Women and Epilepsy
Epilepsy has several implications in women’s health. The Mount Sinai Hospital has experts specially trained to work with these issues, some of which are described below.
Epilepsy and Menstruation
Hormones can affect epilepsy, and a significant number of women may experience worsened seizures during or just before their periods. Catamenial epilepsy refers to epilepsy affected by the menstrual cycle. Sometimes, increased doses of antiepileptic medication can be tried during vulnerable times of the month, but there are no FDA-approved guidelines yet. The Epilepsy Center at The Mount Sinai Hospital individually tailors each treatment plan depending on the patient’s pattern of seizures.
Epilepsy and Oral Contraceptives
Many antiepileptic drugs interact with oral contraceptives making them less effective. This is particularly true of carbamazepine, oxcarbazepine, phenobarbital, phenytoin, primidone, and topiramate. To be safe, women are advised to use a barrier method of birth control as back-up to prevent unwanted pregnancy.
Epilepsy and Pregnancy
Women with epilepsy wishing to start a family are advised to talk to their doctors. While many antiepileptic drugs may slightly increase the risk of birth defects, the vast majority of women with epilepsy have healthy babies. Newer studies are redefining which drugs are safer; lamotrigine and carbamazepine are relatively safe. In contrast, valproic acid has a higher incidence of major birth defects compared with other antiepileptic medications. Whenever possible, using only one antiepileptic medication is recommended in pregnant women or those planning to become so. That’s why women with epilepsy considering pregnancy should talk to their neurologists before conception so that adjustments can be made to their regimens. Any woman of childbearing age taking antiepileptic medication should receive folic acid supplementation to help prevent birth defects.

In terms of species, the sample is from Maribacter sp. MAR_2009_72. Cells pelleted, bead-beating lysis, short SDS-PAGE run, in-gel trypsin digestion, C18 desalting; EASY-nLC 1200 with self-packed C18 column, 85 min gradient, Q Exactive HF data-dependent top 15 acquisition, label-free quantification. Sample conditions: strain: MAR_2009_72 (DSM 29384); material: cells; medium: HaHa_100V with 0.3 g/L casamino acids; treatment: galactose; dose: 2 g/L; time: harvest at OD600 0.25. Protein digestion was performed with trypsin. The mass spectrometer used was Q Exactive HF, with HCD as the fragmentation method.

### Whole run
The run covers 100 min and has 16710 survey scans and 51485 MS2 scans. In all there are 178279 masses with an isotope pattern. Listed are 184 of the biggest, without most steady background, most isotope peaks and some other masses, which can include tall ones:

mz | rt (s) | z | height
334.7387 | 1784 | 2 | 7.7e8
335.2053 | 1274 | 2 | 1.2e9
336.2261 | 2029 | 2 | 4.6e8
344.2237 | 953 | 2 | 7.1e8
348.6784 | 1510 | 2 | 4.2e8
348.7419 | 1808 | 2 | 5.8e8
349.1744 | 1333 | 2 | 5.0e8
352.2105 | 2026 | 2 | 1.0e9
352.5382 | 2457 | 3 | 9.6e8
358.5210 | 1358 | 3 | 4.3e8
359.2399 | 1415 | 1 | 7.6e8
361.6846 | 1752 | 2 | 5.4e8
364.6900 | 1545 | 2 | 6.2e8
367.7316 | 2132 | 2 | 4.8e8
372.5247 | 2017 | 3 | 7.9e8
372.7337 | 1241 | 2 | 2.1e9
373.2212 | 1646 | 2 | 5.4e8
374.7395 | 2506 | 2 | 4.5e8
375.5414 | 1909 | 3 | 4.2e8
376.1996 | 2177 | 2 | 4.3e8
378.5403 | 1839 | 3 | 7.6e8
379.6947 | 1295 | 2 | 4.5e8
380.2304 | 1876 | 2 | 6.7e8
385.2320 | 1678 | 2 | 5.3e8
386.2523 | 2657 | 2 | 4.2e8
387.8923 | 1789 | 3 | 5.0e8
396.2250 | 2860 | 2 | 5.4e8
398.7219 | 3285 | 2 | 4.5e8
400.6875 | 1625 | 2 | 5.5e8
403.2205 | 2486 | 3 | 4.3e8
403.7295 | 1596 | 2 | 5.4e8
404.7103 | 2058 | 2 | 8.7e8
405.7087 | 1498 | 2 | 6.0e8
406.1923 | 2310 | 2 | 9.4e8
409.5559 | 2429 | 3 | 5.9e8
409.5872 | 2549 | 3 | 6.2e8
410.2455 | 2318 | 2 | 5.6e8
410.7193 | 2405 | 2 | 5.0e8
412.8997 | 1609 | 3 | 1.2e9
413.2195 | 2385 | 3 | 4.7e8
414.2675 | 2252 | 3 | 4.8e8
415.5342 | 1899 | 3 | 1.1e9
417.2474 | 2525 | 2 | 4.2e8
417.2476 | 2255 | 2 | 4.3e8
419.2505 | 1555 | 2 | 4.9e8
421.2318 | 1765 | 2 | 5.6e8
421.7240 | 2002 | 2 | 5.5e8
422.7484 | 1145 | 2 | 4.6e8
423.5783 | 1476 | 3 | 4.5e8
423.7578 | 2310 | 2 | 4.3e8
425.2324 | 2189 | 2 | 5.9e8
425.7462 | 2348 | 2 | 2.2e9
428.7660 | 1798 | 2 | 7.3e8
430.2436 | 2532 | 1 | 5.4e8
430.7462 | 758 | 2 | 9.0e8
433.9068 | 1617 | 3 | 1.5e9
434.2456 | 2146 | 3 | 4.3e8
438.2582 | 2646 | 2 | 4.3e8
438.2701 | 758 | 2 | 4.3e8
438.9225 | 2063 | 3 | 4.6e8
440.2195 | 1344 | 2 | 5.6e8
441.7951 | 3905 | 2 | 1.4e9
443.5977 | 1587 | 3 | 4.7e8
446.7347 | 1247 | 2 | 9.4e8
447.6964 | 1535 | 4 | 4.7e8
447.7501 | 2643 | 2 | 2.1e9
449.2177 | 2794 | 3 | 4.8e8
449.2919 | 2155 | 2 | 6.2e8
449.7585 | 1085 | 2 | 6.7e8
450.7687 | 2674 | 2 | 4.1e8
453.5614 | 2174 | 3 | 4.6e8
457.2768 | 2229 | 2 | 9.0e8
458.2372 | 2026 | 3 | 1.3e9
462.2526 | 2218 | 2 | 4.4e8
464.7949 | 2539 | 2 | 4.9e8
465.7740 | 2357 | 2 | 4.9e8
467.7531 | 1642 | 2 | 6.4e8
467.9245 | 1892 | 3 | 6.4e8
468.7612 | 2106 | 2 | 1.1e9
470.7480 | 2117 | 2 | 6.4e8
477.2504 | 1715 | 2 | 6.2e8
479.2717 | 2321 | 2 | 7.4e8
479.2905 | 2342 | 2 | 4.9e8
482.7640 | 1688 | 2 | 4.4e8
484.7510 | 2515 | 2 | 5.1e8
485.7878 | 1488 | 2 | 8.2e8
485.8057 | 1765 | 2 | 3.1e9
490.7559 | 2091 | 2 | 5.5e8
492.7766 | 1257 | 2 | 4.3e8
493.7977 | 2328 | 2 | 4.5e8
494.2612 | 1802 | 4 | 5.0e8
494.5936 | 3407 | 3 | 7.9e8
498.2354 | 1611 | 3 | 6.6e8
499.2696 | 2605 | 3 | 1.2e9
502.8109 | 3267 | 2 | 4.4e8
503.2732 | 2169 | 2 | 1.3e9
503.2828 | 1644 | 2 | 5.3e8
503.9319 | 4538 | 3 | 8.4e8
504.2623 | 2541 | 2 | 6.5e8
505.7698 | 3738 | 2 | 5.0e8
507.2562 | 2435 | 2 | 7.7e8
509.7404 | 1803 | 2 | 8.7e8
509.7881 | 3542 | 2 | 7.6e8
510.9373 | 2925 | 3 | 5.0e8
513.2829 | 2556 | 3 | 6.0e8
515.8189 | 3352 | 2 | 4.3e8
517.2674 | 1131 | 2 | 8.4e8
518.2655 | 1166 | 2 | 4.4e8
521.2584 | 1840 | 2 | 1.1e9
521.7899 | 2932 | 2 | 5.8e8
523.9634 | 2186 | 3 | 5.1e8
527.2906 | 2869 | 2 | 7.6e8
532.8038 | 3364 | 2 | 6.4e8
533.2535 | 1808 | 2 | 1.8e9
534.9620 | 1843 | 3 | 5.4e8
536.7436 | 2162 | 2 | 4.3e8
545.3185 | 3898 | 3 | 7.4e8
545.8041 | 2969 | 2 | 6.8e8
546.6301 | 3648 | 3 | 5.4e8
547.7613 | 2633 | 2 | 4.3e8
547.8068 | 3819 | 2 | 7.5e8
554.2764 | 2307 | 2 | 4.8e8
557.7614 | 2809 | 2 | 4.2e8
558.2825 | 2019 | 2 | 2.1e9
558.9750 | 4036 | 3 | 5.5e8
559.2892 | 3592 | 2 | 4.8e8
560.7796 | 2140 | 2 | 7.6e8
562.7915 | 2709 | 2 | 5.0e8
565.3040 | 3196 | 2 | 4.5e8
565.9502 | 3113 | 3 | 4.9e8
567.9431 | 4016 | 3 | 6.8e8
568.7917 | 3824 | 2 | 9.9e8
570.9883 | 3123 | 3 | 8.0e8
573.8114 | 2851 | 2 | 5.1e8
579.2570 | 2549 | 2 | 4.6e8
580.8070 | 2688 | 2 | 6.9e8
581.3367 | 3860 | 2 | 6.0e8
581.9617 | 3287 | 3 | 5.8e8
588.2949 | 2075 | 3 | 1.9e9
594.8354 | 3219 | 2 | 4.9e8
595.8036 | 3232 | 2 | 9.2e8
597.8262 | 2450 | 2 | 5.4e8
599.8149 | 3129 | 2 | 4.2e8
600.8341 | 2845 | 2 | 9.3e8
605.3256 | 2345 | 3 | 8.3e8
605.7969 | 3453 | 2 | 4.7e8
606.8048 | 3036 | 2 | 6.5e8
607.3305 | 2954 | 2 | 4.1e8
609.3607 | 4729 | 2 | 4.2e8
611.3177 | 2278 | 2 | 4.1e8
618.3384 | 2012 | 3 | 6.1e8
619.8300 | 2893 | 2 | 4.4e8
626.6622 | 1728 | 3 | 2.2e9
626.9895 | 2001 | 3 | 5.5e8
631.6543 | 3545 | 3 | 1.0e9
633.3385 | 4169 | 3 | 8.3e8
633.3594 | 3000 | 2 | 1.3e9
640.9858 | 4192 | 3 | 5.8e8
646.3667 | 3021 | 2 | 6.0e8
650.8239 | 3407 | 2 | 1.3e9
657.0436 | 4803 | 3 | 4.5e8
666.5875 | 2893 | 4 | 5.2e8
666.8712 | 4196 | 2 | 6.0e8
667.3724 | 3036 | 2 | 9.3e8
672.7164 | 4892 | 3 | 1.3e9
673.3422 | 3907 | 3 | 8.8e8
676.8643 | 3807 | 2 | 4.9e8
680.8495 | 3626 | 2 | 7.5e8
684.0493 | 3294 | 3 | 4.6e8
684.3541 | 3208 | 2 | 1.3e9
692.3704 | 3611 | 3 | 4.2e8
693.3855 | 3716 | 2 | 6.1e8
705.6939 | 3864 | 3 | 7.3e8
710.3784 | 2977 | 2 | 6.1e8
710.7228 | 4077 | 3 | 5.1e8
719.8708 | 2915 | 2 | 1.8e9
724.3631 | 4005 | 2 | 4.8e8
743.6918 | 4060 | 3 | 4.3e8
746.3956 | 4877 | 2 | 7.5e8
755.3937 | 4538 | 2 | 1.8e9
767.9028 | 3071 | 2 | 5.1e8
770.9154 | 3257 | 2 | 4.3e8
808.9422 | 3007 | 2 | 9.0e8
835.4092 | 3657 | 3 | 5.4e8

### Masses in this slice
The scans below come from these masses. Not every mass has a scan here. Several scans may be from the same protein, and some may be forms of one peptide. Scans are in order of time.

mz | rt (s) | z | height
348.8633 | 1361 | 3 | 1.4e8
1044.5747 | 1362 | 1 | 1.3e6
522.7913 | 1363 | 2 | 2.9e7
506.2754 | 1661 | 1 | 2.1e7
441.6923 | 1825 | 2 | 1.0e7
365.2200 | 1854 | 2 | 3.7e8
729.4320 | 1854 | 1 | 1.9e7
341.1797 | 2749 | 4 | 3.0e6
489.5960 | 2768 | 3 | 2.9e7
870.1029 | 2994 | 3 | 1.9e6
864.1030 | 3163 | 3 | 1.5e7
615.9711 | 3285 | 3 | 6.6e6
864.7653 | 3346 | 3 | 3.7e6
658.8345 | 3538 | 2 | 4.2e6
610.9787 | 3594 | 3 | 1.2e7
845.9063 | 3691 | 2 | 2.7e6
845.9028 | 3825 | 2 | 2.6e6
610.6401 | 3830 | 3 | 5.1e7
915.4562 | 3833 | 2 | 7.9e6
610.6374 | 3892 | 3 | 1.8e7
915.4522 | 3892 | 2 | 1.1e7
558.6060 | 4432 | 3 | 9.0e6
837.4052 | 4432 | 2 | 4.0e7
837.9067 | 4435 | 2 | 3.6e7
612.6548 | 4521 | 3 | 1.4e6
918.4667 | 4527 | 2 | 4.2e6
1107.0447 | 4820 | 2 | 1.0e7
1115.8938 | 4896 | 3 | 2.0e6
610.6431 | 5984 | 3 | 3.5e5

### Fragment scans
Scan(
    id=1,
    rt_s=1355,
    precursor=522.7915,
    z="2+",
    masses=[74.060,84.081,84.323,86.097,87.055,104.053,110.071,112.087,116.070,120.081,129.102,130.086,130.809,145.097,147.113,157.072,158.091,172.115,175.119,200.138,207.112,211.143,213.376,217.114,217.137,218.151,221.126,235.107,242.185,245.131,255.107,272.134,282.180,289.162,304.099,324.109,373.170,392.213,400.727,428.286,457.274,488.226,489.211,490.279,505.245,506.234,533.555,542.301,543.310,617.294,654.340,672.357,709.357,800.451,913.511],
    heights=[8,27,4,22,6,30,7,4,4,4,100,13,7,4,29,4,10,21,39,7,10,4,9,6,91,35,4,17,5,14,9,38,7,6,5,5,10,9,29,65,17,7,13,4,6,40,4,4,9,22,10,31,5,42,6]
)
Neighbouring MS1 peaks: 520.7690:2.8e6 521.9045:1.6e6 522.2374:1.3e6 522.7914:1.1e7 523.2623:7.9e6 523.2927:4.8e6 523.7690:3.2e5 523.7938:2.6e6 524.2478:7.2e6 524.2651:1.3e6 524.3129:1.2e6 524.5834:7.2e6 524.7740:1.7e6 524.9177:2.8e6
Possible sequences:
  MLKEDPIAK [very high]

Despite the risk of birth defects, stopping antiepileptic medication is never a good idea without first speaking to a neurologist. Seizures can be harmful to both mother and fetus.
Epilepsy and Breastfeeding
The American Academy of Neurology recommends breastfeeding for women with epilepsy. There are some conceivable risks of breastfeeding to infants whose mothers are taking antiepileptic medication. The newer generation of antiepileptic medication is actually thought to carry a greater risk of transmission through breast milk. Despite the possible risks, the proven benefits of breastfeeding, such as reduced risk of autoimmune disorders, and enhanced cognitive abilities, are compelling.
The Mount Sinai Epilepsy Center
1468 Madison Avenue
Annenberg 2nd floor
New York, New York 10029
Pediatric Epilepsy Monitoring Unit (EMU)
Kravis Children’s Hospital at Mount Sinai
1184 Fifth Avenue, Fourth Floor
New York, NY 10029
1000 10th Avenue, Suite 5G-80
New York, NY 10019